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I need some help identifying an old revolver that belonged to my father,
On the top of it, there are dates (Oct 6 01, dec 17 01, feb 6 08, sep 14 09, dec 02 14). Above the dates it reads Smith & Wesson springfield Mass PaTd.
when you open cylinder there are four numbers (3568).
On the side of the barrel on one side it says smith & Wesson and the other side it says 232 Long CTG ?.
Attached is a photo. If someone could share info about this gun, I would appreciate it. I am saving for my son and would like to know it's worth and how to check the serial number.
I am new to this forum and posting. Please excuse any mistakes.
 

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welcome01 to the forums from the Wiregrass! What you have there is a S&W .32 Hand Ejector from the 1920's or earlier. You'll have to take off the grips to see the SN which is stamped on the bottom of the grip frame. Give the serial number to us and we can narrow down the shipping date.

The grips that are on it are round to square butt extension grips originally made for a .32 Regulation Police or .22 Heavy Frame Target revolver. Your gun has been refinished in nickel at some point in its life which removes any collector interest and reduces the value. However, these guns are fun shooters. I'd say it is worth approximately $250 if the action and bore are good. With original grips, it should look like the one below:

 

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Welcome to the forum.

Here's what I can tell you for sure from its features that I can see, some already correctly mentioned by Guy above:


It's not a 32 Regulation Police model.
You have a 32 Hand Ejector made after 1906, but before 1927.
It has a 4 1/4" barrel.
Your gun has been re-finished with nickel plating.
The number you provided is a factory assembly # which does not help identify your revolver or its age.
The grips are the Regulation Police style from after WW II, therefore are not original to your gun, and the back of the right stock is stamped with a serial # that does not match the serial # of the gun.

I need the serial from one of the following 5 locations to identify the age of your gun:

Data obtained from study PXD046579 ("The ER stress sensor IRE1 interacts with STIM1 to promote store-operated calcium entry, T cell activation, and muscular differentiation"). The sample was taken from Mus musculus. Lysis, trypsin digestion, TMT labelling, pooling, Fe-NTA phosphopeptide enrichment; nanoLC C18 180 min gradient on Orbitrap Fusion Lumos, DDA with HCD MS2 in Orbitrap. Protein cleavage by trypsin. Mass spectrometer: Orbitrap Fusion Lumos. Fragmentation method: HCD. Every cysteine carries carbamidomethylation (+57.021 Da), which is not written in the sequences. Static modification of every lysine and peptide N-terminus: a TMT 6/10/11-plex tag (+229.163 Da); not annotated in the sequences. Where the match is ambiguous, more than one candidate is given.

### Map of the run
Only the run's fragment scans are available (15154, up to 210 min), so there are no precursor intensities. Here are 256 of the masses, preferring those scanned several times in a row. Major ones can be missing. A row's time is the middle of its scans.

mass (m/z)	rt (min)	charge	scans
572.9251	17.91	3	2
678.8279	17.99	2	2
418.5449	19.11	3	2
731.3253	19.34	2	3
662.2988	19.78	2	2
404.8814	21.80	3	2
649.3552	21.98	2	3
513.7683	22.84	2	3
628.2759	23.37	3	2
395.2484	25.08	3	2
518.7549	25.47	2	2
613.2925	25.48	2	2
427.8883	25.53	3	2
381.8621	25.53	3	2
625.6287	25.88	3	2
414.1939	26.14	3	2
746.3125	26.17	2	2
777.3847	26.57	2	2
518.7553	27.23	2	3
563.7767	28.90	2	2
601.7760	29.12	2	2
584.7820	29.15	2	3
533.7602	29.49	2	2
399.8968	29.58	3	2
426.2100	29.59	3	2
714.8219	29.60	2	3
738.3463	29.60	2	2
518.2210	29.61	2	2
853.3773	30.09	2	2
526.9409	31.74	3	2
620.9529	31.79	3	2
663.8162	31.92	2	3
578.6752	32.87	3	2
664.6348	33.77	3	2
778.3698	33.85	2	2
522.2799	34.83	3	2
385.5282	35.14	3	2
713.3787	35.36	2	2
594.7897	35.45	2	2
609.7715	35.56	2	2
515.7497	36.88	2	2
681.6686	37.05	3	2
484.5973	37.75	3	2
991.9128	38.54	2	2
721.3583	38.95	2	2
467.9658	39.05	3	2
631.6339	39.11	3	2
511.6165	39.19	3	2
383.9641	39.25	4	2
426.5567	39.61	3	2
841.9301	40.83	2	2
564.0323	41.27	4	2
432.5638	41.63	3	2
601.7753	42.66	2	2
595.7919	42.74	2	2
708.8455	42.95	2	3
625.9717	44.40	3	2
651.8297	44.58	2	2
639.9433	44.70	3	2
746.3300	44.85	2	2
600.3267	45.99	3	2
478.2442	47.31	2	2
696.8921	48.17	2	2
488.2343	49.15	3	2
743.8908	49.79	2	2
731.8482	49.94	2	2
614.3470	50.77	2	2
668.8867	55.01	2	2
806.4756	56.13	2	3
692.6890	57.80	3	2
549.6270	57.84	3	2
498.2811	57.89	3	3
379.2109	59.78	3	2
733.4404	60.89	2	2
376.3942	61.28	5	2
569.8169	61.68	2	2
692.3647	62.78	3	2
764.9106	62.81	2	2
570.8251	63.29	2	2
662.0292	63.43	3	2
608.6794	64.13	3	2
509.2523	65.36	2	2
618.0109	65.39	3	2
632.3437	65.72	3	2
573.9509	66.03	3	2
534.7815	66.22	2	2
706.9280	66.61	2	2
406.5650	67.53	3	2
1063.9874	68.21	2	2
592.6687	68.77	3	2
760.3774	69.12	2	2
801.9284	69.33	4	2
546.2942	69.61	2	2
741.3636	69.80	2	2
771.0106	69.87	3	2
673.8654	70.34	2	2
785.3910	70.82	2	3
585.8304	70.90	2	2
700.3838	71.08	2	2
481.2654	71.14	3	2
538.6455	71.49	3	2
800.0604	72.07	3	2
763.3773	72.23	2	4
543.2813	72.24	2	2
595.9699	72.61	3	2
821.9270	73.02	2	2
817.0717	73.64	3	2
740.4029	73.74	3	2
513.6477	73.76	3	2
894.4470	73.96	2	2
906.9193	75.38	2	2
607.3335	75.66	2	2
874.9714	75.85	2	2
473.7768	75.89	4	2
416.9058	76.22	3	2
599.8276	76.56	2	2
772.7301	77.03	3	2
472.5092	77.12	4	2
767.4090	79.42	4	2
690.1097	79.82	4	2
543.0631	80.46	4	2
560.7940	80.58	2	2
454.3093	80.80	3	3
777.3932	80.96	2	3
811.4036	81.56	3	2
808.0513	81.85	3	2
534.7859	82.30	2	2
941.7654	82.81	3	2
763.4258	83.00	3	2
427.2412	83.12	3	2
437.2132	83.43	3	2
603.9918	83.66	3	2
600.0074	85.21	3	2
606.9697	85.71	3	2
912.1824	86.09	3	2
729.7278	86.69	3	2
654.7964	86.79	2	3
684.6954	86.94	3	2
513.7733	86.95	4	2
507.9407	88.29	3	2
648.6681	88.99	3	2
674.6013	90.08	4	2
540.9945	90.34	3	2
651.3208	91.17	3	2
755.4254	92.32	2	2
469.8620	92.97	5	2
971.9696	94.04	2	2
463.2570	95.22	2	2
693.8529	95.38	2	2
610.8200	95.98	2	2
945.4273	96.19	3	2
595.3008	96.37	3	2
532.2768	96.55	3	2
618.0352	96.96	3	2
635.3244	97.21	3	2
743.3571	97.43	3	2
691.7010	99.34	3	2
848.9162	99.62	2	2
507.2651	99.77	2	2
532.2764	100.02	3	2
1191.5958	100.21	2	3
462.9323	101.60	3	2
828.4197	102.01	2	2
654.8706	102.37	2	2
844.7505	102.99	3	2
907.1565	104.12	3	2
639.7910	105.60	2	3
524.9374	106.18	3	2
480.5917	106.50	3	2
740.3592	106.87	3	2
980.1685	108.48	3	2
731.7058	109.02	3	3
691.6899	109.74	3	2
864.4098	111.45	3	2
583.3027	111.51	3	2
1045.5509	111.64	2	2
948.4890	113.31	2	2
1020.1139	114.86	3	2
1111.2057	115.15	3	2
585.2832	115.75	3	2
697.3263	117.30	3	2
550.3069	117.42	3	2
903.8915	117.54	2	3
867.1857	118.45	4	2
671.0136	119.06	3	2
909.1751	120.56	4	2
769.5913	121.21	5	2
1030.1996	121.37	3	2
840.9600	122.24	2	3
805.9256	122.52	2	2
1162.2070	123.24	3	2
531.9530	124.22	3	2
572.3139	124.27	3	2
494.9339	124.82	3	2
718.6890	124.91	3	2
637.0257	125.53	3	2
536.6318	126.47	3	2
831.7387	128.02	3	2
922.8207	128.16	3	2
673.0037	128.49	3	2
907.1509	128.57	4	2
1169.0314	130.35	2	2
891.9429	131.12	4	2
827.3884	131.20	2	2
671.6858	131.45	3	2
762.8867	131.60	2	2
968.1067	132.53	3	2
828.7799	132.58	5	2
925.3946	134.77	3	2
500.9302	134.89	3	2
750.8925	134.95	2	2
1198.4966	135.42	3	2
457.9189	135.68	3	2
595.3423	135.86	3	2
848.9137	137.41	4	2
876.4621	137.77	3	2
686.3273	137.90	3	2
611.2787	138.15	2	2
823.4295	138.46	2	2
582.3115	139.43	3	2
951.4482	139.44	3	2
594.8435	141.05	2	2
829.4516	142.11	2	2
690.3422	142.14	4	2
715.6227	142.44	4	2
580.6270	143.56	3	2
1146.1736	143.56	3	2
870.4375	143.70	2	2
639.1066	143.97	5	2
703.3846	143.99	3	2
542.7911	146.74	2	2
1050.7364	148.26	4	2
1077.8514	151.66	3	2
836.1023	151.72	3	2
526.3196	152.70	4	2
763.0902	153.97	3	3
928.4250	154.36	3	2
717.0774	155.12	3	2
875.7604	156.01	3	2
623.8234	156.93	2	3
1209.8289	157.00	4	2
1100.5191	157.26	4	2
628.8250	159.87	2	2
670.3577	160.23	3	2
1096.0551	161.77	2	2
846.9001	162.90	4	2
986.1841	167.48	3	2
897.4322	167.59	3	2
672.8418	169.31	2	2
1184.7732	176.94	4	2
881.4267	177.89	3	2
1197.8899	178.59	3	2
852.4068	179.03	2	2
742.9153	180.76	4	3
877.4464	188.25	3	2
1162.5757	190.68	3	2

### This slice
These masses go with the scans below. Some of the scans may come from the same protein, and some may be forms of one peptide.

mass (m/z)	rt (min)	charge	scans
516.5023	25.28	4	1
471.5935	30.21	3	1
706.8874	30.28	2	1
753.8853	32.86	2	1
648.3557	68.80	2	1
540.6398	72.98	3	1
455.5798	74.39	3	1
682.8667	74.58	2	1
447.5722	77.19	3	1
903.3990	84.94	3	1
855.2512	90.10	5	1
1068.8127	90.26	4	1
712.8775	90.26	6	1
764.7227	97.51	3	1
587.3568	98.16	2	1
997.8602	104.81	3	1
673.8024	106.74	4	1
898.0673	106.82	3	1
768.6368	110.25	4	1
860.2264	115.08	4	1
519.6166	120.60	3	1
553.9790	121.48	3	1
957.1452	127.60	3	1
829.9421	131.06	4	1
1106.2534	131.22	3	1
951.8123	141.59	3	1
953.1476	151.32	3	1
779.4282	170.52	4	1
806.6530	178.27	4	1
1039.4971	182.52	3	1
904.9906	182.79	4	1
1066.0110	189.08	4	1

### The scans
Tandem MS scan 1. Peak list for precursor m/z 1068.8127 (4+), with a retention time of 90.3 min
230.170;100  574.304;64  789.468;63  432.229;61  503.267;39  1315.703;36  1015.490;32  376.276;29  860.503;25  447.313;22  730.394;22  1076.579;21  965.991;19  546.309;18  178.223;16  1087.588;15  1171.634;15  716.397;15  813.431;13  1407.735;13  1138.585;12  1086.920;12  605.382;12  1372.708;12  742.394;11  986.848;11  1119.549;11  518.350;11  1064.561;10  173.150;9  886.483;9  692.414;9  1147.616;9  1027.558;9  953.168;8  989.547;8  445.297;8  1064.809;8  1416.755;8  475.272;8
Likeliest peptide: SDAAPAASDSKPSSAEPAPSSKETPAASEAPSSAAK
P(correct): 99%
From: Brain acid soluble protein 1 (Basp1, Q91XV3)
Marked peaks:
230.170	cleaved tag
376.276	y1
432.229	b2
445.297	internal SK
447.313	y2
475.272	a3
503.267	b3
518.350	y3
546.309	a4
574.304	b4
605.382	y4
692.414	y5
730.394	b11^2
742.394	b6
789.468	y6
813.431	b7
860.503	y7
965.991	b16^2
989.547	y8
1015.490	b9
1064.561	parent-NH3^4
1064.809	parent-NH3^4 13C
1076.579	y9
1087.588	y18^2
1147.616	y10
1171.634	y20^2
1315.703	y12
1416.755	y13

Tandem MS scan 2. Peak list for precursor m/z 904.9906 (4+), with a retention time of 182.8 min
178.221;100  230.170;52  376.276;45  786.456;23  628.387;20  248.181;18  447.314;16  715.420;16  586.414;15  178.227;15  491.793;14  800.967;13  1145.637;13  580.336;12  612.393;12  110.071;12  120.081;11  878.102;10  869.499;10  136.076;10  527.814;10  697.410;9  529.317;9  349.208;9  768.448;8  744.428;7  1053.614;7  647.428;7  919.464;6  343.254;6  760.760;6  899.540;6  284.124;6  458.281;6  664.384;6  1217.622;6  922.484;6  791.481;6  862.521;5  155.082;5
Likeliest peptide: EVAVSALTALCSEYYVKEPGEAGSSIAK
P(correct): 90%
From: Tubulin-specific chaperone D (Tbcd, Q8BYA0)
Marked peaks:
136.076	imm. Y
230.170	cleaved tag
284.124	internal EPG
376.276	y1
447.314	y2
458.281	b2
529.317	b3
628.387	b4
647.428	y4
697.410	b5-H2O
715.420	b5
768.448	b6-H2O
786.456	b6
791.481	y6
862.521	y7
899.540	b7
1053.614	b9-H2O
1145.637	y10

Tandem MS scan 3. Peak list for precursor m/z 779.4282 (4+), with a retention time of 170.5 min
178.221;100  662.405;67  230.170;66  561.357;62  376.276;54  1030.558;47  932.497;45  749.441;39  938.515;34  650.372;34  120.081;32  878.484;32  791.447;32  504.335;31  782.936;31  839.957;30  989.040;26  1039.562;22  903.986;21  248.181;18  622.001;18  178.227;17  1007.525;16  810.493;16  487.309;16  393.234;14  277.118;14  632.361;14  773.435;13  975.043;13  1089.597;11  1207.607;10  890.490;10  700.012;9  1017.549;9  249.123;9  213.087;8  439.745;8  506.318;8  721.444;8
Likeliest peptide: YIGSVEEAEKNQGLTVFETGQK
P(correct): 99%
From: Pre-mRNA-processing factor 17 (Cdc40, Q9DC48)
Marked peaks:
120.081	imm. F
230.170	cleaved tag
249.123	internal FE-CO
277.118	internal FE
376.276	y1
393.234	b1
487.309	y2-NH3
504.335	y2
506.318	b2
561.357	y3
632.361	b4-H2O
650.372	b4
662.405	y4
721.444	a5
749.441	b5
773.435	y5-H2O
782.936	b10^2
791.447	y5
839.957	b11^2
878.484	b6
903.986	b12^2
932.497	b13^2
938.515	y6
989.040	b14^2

NOTE: Observing serial #s for accuracy or even existence, requires magnification, bright light, and an attitude that they are there!

1. Gun butt - stamped on the bottom of the grip frame under the grips that cover the butt

2. Barrel - bottom of barrel or in extractor shroud

3. Yoke - on rear face visible thru a chamber with a flashlight

4. Extractor star - backside

5. Cylinder - rear face
 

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Welcome to the forum. Aren't those guys good! Nice revolver.

welcome01
 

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OK HONDO, I'm the simplton Lieutenant, fresh out of the academy, unfamilier with Apache ways, trying to learn from you - the Seasoned Scout & Tracker that I watch in amazement. So... I can see the front strap, so its not an RP - check. I can see the refinish (hammer, trigger, flat pins, etc.). I can see the standard barrel length. I can see the replacement RP stocks with silver medallions & I can see the 5th screw. BUT; why pre -1927? You're rolling your eyes at the other troops right now - I can see you.
 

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I'm not Hondo but have a question:
Is, or is it Not stamped "Made in USA" on the lower right side of the frame? (hint-hint)
 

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I think Rosebud has departed with the info she wanted. So, we probably aren't going to get the SN or whether it has a Made in USA stamp. So, what Hondo44, me and others noticed is that it has a mushroom shaped ejector rod knob. Those were on these guns and other S&W frames from 1903 until 1928. The importance of the Made in USA stamp is that it was implemented in 1922. So, we could further narrow down the shipping date with that info. Lacking that, we can only say for sure it shipped before 1928. I'll go a little out on a limb and say it shipped in 1921 or before since it has no cartouche stamp (trademark) on the left side of the frame. S&W suspended the trademark stamp...or rather, the government did after it took S&W over...during WWI and didn't resume until 1921 or so.
 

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The handsome & dashing young Lieutenant whispers to himself; "Dang, the Ejector Rod Head, why didn't I think of that!"

Then Commands:

MOUNT UP MEN, "I" HAVE WORKED OUT THESE TRICKY APACHE SIGN HERE ON THE GROUND! FOLLOW ME!

FORE...WARD!!
 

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sgtlundin

Welcome to the forum, And it's a very nice one indeed!

I agree with Absalom, above. It's the early version, the first model with the "High Speed (short) Action which qualifies it as a Pre Model 10. And has the 1st design High Speed Hammer nicknamed the 'fish hook' hammer.

Though it's actually just a firearm or a revolver: no more than a hammer, golf club, shovel, automobile, kitchen knife, etc., is a weapon, unless they're being used as such. Let's please not fall into the trap of the gun banners' attempt of 'speech control'!

Enjoy!
Jim
 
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